corn.jpgA bit outside EngagingChina's usual territory, but we thought it worth flagging Syngenta's acquisition of a 49% stake in Sanbei Seed, a leading Chinese corn seeds company.

The Swiss agricultural biotech company, formed in 2000 by Novaris and Zeneca, says the deal is driven by China's “changing agronomic trends and shifting food patterns.”

Syngenta is hoping that higher-yielding seeds will allow China to square the circle by producing more corn from less land.

The backdrop to the story is the competing demands placed on land. Arable land shrunk by 8m hectares between 1999 and 2005, and the ministry of agriculture predicts that through 2010, the total grain-producing land area will decrease by 0.18% annually.

That may not sound much, but with 1.3bn mouths to feed, the country has an understandable obsession with guaranteeing its food supplies and grain production is seen as central to that goal.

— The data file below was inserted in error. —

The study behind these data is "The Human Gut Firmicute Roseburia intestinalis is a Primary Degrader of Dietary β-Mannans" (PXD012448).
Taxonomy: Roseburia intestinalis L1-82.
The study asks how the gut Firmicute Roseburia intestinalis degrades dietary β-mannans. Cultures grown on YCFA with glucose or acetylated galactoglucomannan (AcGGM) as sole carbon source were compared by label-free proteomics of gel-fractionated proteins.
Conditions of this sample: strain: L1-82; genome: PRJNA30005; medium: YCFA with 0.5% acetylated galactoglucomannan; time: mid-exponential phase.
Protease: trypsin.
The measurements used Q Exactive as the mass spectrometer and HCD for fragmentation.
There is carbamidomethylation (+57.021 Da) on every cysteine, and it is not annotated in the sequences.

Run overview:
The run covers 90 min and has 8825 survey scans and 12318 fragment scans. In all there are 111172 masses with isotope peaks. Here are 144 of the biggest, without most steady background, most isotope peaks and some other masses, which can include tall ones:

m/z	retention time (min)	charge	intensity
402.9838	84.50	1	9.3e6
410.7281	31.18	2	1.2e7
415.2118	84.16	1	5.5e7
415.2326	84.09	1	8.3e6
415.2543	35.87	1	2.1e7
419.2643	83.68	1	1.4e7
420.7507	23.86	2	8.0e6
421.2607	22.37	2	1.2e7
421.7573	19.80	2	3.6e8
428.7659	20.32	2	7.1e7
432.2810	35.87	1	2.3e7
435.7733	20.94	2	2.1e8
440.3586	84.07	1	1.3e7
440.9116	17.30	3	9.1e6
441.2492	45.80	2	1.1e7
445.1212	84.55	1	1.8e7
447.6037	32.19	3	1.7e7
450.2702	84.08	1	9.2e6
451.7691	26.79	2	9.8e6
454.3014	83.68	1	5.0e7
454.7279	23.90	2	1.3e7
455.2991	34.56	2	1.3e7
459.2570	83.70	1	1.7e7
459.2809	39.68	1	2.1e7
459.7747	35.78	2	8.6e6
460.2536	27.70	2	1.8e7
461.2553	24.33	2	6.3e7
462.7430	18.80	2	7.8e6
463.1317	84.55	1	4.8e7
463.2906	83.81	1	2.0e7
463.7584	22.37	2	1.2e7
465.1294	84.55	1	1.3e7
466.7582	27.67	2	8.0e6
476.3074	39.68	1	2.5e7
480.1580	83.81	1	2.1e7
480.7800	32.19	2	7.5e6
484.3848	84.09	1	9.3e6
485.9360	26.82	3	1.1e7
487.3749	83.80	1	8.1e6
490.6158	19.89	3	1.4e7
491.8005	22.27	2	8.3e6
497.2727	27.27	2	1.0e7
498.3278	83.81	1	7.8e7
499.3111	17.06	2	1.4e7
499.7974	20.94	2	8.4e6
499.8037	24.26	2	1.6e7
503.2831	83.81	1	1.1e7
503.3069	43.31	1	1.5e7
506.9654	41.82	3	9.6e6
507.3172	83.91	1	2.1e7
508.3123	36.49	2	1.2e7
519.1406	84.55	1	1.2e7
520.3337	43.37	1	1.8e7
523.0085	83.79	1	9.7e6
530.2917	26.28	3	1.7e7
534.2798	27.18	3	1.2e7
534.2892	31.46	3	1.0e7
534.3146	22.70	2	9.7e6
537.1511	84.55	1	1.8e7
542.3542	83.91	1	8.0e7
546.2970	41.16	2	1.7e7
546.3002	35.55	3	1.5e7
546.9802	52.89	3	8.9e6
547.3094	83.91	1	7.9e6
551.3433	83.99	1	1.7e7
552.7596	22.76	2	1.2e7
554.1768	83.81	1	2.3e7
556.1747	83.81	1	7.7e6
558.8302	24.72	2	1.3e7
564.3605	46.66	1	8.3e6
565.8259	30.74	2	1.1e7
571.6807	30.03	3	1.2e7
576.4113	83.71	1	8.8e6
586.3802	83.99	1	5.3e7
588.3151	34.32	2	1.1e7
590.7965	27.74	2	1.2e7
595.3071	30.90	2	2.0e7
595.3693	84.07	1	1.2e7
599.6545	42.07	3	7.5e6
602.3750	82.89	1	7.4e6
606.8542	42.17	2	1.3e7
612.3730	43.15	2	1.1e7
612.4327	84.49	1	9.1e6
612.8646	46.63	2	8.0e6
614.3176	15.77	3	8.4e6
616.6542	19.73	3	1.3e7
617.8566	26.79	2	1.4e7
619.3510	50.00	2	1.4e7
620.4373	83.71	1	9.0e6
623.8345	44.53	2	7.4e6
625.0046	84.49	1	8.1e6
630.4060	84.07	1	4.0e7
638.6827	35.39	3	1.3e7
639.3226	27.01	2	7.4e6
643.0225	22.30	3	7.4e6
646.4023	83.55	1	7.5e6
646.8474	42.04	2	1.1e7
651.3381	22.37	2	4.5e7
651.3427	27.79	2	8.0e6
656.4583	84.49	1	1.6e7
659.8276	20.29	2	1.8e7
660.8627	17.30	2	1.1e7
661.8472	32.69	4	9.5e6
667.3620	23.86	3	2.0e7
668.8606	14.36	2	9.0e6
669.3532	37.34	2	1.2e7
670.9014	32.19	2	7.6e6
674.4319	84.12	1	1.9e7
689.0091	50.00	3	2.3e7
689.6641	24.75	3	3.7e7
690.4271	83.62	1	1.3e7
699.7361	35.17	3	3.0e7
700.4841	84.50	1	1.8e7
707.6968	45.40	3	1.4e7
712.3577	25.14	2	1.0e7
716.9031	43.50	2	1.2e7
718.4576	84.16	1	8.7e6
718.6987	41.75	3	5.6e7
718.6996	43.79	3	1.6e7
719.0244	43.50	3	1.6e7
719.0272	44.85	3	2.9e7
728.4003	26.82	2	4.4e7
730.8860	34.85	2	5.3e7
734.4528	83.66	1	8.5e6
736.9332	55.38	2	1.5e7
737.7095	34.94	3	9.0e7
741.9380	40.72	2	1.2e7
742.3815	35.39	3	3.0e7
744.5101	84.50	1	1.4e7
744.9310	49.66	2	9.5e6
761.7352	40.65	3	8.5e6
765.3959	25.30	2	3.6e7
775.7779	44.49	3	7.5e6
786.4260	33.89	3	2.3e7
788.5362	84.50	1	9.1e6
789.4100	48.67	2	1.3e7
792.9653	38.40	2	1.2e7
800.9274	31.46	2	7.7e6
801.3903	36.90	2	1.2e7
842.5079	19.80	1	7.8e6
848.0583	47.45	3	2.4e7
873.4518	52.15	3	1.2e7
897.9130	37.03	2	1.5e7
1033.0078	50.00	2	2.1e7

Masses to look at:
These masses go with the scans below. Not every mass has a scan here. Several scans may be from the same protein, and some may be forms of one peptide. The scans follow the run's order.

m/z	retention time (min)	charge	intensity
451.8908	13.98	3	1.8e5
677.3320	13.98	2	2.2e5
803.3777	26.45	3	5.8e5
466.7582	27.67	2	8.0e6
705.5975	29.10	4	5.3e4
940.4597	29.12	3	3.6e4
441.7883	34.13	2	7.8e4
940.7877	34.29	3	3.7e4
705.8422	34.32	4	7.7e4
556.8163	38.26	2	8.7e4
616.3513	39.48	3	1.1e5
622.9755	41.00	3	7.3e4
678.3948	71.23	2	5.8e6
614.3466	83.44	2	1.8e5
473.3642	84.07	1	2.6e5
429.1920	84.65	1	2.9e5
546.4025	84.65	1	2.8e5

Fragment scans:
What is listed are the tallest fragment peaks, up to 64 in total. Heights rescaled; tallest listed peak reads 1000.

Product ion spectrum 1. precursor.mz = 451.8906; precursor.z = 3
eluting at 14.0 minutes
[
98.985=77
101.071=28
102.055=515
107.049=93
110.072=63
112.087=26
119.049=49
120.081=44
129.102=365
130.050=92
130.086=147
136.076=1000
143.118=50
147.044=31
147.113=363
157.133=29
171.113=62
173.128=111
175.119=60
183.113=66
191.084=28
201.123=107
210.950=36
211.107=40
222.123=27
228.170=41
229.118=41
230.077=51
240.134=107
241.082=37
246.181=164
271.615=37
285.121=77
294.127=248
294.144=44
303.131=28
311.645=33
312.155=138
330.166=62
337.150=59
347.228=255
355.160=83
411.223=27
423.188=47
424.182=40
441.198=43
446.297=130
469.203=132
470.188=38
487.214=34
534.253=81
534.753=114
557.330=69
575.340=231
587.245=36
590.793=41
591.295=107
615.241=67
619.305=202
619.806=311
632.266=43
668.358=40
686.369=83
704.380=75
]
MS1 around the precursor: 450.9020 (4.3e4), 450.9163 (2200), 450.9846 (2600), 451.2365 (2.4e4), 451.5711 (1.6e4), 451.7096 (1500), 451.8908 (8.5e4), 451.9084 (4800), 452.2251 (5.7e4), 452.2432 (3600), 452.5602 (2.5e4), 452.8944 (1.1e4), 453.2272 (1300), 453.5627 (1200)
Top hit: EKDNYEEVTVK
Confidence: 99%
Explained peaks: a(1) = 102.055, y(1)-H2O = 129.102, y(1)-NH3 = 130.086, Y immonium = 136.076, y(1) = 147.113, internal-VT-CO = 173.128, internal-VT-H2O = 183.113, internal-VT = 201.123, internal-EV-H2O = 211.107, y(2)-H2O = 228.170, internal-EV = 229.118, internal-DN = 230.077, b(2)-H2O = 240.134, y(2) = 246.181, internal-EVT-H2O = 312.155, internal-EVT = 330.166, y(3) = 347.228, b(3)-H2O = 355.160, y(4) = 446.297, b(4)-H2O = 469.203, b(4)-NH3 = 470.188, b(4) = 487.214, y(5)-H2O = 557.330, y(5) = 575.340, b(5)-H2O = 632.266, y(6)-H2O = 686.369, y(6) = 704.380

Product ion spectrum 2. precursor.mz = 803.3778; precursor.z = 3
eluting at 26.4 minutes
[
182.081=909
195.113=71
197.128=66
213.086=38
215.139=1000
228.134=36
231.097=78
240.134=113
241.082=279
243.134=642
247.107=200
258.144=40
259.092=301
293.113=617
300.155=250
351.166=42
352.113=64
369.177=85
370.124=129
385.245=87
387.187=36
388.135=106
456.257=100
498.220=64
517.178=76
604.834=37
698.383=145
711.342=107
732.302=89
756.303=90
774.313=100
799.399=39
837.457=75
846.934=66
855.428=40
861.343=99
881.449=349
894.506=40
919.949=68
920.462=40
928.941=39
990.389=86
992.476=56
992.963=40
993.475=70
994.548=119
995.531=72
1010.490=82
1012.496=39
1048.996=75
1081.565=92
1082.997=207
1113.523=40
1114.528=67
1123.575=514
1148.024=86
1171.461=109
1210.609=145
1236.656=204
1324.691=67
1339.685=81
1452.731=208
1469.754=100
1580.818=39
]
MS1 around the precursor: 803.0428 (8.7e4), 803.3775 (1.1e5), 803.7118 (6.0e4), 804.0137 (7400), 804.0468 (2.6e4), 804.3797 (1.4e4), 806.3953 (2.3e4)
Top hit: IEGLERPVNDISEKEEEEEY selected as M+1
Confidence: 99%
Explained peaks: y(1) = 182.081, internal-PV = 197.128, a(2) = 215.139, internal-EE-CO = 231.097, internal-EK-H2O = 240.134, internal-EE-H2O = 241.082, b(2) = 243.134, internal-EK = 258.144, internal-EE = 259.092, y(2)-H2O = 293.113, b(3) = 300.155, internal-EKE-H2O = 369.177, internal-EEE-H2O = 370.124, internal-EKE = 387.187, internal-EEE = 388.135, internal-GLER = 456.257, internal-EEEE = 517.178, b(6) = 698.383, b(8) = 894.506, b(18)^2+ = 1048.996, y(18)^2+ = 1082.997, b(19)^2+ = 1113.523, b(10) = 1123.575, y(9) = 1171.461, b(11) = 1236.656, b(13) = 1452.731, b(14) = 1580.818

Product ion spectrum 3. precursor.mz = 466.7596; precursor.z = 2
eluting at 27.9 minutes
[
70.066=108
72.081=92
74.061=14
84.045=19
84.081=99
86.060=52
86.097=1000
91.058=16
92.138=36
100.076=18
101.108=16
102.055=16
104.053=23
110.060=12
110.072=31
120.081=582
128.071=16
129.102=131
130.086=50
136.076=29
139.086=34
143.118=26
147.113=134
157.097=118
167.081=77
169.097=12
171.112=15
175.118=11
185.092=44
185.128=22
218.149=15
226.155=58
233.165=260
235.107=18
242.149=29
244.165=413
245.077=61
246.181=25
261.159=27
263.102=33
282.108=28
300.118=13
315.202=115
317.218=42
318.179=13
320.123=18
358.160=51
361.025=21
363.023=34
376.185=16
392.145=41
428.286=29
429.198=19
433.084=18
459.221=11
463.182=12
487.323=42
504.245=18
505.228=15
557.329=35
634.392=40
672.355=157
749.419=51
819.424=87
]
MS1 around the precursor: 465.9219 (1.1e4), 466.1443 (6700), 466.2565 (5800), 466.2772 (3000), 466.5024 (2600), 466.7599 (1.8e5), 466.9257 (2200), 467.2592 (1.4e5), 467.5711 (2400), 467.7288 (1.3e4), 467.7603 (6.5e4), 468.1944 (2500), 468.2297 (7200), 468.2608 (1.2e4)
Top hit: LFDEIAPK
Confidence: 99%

In addition to being used as food, 72% of China's corn goes to feed animals — one of the side-effects of China's affluence is that the population is no longer happy to subsist on rice but wants more meat in its diet.

But China's arable land is under threat. As well as the all-too-obvious encroachment that development has made in many regions, China is concerned that land previously used for grain production may be turned over to producing cash crops, or more worryingly, fuel crops.

The country wants to substantially raise the share of ethanol and other cleaner fuels during the current Five-Year Plan, which runs to 2010. If arable land is turned over to growing biomass for fuel production, China risks becoming a net importer of corn, so the government is emphasising the use of forest land and waste land in preference to grain-producing land for biomass.

For example, PetroChina, the state-owned energy company, plans to build more than 2m tonnes of forest bio-energy ethanol production capacity a year, and account for more than 40% of national capacity by 2010.

More on China's biofuels dilemma in this story